THE PROBLEM OF BUS FARES.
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Anomalies that Exist with Regard to Provincial Bus Fares, and How Charges are Sometimes Governed by Those in Charge of Municipal Tramway Undertakings.
THERE appears to be a demand by the public in some quarters for a general reduction of bus fares, although almost everywhere the cost per mile of travelling by road is cheaper than by rail. Nevertheless, the railway companies have instituted cheap return tickets of various sorts, and there has been a slight general reduction of ordinany fares. But quite apart from this,
many people are contending that some further reduction ought to he made by some of the omnibus companies through-. out the country.
It is worthy of note that in some districts cheap return tickets are issued by the bus companies, and in all cases; a reduction has been made since the fall in the cost of ,petrol.. It has to be painted out to the public, however, that although
the cost of petrol and oil is now somewhat lower, the general cost of operating bus services has not been very greatly reduced. Indeed, it is stated by many bus companies that the cost of running, in proportion to the number of passengers carried and the amount of fare revenue, is not greatly different from what, it was • when costs were at their very highest.
The public would appear to possess some justification for complaint in the ease of decreases made on routes of, say, 7, 14 or 20-mile length, which only affect those passengers starting from given points.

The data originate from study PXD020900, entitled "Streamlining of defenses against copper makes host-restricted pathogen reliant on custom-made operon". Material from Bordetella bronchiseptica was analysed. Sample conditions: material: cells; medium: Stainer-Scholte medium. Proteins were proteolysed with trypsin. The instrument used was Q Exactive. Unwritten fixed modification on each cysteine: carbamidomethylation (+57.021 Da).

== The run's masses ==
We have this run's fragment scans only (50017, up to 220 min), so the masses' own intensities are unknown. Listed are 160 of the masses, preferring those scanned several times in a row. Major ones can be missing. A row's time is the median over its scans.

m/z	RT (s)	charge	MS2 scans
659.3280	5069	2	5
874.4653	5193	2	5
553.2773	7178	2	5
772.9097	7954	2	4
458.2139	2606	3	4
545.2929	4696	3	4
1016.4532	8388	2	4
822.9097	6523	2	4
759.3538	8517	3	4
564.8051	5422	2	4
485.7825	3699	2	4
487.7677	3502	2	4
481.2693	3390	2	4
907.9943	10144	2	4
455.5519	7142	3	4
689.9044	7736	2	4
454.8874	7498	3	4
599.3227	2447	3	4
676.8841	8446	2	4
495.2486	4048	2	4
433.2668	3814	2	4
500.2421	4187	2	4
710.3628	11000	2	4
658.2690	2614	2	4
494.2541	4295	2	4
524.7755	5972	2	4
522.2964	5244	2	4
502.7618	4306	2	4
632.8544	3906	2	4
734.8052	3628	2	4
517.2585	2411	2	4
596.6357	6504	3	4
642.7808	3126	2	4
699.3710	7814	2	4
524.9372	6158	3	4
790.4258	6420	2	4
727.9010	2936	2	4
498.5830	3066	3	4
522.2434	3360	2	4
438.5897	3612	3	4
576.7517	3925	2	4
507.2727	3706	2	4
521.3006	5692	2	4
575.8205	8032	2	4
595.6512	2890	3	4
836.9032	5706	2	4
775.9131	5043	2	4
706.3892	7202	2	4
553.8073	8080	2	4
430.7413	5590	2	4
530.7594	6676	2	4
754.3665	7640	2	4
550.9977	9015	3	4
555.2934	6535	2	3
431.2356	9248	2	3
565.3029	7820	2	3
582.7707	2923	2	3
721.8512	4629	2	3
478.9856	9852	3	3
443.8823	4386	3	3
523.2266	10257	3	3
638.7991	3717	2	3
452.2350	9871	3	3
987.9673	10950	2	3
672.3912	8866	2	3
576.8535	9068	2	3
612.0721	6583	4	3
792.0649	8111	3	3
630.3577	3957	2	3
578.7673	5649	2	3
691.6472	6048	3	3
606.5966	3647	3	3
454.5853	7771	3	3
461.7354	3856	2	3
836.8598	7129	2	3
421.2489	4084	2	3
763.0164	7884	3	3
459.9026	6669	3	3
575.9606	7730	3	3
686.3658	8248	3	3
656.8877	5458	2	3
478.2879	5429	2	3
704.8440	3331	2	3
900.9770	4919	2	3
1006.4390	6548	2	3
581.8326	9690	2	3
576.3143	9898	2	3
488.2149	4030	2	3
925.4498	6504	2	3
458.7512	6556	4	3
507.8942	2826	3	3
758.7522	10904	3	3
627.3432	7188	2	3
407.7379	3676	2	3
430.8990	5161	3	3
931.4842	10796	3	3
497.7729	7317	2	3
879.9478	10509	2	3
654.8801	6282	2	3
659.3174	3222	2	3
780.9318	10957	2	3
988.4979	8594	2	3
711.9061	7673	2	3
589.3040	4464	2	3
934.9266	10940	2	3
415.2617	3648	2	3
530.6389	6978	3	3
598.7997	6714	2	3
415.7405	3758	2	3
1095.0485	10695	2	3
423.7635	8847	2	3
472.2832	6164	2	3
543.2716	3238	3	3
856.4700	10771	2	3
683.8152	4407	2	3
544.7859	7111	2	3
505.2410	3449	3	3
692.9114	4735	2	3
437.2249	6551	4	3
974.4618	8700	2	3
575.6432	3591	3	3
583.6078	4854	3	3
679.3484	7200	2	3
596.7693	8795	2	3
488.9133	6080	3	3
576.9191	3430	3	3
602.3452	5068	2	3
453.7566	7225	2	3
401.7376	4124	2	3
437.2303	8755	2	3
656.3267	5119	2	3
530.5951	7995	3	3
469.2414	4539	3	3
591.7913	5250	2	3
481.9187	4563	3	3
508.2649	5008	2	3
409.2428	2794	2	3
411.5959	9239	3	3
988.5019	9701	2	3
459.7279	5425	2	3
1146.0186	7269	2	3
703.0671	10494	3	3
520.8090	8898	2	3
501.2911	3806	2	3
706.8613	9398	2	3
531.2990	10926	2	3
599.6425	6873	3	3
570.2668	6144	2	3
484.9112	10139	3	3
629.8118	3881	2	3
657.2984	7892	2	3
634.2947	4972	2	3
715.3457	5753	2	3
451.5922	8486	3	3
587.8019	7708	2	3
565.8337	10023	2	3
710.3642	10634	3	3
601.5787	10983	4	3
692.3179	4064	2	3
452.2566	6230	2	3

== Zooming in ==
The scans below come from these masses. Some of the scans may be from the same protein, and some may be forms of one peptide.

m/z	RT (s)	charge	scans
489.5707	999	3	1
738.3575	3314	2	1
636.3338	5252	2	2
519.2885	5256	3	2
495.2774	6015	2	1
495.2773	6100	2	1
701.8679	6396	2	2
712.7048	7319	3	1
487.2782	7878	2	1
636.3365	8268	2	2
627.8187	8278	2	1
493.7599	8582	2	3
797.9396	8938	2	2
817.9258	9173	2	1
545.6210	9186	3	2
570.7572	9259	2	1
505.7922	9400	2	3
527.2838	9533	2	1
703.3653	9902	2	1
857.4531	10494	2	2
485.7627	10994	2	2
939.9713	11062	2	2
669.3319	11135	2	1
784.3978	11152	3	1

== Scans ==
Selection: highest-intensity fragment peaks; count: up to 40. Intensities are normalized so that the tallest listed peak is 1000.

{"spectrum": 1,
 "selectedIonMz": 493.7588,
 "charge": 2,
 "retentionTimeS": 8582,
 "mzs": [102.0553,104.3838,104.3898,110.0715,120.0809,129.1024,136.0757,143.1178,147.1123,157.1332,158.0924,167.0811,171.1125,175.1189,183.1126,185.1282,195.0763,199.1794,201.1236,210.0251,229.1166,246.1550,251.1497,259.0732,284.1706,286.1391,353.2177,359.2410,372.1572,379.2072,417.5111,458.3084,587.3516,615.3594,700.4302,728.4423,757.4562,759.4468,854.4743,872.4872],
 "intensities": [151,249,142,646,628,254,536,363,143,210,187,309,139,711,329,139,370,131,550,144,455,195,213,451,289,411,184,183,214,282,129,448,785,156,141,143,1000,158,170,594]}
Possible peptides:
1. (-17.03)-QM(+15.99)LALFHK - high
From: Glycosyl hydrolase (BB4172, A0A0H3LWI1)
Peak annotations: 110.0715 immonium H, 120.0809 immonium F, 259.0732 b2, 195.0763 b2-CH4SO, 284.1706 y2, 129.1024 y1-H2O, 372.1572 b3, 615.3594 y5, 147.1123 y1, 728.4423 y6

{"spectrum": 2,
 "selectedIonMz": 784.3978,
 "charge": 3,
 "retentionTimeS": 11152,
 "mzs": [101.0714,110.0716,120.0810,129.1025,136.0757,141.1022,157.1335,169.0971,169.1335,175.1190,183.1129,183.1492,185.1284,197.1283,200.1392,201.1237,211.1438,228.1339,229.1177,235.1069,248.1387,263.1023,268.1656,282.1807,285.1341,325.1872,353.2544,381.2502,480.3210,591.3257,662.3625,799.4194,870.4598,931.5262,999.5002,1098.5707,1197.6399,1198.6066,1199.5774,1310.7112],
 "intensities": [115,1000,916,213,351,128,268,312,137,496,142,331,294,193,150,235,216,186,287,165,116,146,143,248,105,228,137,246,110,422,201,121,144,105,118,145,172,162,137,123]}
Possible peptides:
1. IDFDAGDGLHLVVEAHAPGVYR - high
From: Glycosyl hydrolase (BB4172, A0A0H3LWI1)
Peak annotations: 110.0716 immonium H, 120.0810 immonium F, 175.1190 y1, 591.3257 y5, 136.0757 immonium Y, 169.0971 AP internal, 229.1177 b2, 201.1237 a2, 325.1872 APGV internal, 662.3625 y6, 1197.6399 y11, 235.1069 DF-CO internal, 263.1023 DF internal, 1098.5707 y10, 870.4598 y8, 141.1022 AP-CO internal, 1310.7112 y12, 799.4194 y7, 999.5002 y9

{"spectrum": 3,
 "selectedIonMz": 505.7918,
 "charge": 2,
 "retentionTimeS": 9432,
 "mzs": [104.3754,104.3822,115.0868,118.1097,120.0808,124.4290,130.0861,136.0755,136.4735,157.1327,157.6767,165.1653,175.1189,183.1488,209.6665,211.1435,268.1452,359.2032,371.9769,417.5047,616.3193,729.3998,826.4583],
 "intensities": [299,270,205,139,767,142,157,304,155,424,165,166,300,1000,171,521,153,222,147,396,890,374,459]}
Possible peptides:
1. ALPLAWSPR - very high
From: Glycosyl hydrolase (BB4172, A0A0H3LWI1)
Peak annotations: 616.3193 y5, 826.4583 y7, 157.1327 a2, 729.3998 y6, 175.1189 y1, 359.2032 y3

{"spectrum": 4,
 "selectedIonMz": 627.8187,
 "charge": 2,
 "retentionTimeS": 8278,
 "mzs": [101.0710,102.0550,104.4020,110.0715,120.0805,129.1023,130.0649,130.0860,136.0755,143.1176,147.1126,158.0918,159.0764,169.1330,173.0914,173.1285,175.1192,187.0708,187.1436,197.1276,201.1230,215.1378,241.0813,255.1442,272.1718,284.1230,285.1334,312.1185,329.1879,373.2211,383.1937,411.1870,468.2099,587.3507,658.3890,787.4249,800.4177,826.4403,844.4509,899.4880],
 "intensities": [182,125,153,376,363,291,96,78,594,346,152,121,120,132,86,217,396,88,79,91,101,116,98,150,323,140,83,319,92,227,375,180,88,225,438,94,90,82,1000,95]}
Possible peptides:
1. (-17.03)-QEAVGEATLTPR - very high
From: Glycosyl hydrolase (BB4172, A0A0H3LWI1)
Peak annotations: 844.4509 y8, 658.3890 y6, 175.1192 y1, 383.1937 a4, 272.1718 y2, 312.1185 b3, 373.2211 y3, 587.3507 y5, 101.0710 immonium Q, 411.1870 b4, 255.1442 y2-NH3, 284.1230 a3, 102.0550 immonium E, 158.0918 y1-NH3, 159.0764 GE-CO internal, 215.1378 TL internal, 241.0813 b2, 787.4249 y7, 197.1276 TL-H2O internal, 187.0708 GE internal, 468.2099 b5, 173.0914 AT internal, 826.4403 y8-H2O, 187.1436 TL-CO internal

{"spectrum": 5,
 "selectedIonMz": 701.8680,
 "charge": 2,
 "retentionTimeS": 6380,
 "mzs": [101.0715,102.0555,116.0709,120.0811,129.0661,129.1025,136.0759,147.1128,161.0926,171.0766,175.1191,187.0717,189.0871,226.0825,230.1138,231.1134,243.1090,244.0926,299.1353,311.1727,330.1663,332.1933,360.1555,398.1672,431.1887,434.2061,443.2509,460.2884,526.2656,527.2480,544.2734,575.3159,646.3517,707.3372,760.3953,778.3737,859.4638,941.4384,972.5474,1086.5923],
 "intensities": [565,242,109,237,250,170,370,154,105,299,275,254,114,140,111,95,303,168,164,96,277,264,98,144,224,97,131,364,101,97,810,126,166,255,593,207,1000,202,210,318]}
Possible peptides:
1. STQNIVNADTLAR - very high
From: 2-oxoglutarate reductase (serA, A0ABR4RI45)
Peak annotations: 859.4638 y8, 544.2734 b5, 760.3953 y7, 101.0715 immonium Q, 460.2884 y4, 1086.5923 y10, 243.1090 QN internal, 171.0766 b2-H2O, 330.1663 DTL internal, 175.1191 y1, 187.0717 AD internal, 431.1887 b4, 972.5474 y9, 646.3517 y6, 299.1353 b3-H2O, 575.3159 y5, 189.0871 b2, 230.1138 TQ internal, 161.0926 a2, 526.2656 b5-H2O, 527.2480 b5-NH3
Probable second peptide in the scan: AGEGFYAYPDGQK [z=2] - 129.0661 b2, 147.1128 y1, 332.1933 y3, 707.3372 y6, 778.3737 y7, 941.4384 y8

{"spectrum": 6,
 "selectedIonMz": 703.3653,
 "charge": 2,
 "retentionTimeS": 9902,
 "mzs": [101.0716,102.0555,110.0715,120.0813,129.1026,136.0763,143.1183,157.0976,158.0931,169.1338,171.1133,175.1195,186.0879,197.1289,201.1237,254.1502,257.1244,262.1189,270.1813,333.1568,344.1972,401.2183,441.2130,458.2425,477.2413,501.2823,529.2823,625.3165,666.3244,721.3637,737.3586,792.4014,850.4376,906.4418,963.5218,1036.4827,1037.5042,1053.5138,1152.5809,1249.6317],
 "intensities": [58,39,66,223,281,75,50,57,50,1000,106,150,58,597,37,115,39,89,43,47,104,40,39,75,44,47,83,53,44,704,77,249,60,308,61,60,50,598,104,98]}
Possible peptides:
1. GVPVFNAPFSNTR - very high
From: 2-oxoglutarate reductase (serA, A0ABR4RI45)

Examples of Fare Anomalies.
The following example, based upon an actual ease, gives an indication of the sort of thing that takes place. A bus starts from "A" and finishes its journey at " B," passing through the villages of 1, 2 and 3 on its way. There is a reduction in the fare between points "A" and "B," and between the central village and "A" and "B," but the reduction does not operate at any stage on the route, so that supposing it operates from the central village, 2, in the instance given, whether in one direction or the other; it will be found that there has been no reduction from the next stage to, or from, this village, and so on to the end of the journey.
Manypeople, in addition to holding the view that fares generally ought to be further reduced, feel very strongly that On many of the services run by some of the large bus companies the fares should be arranged upon a much fairer basis.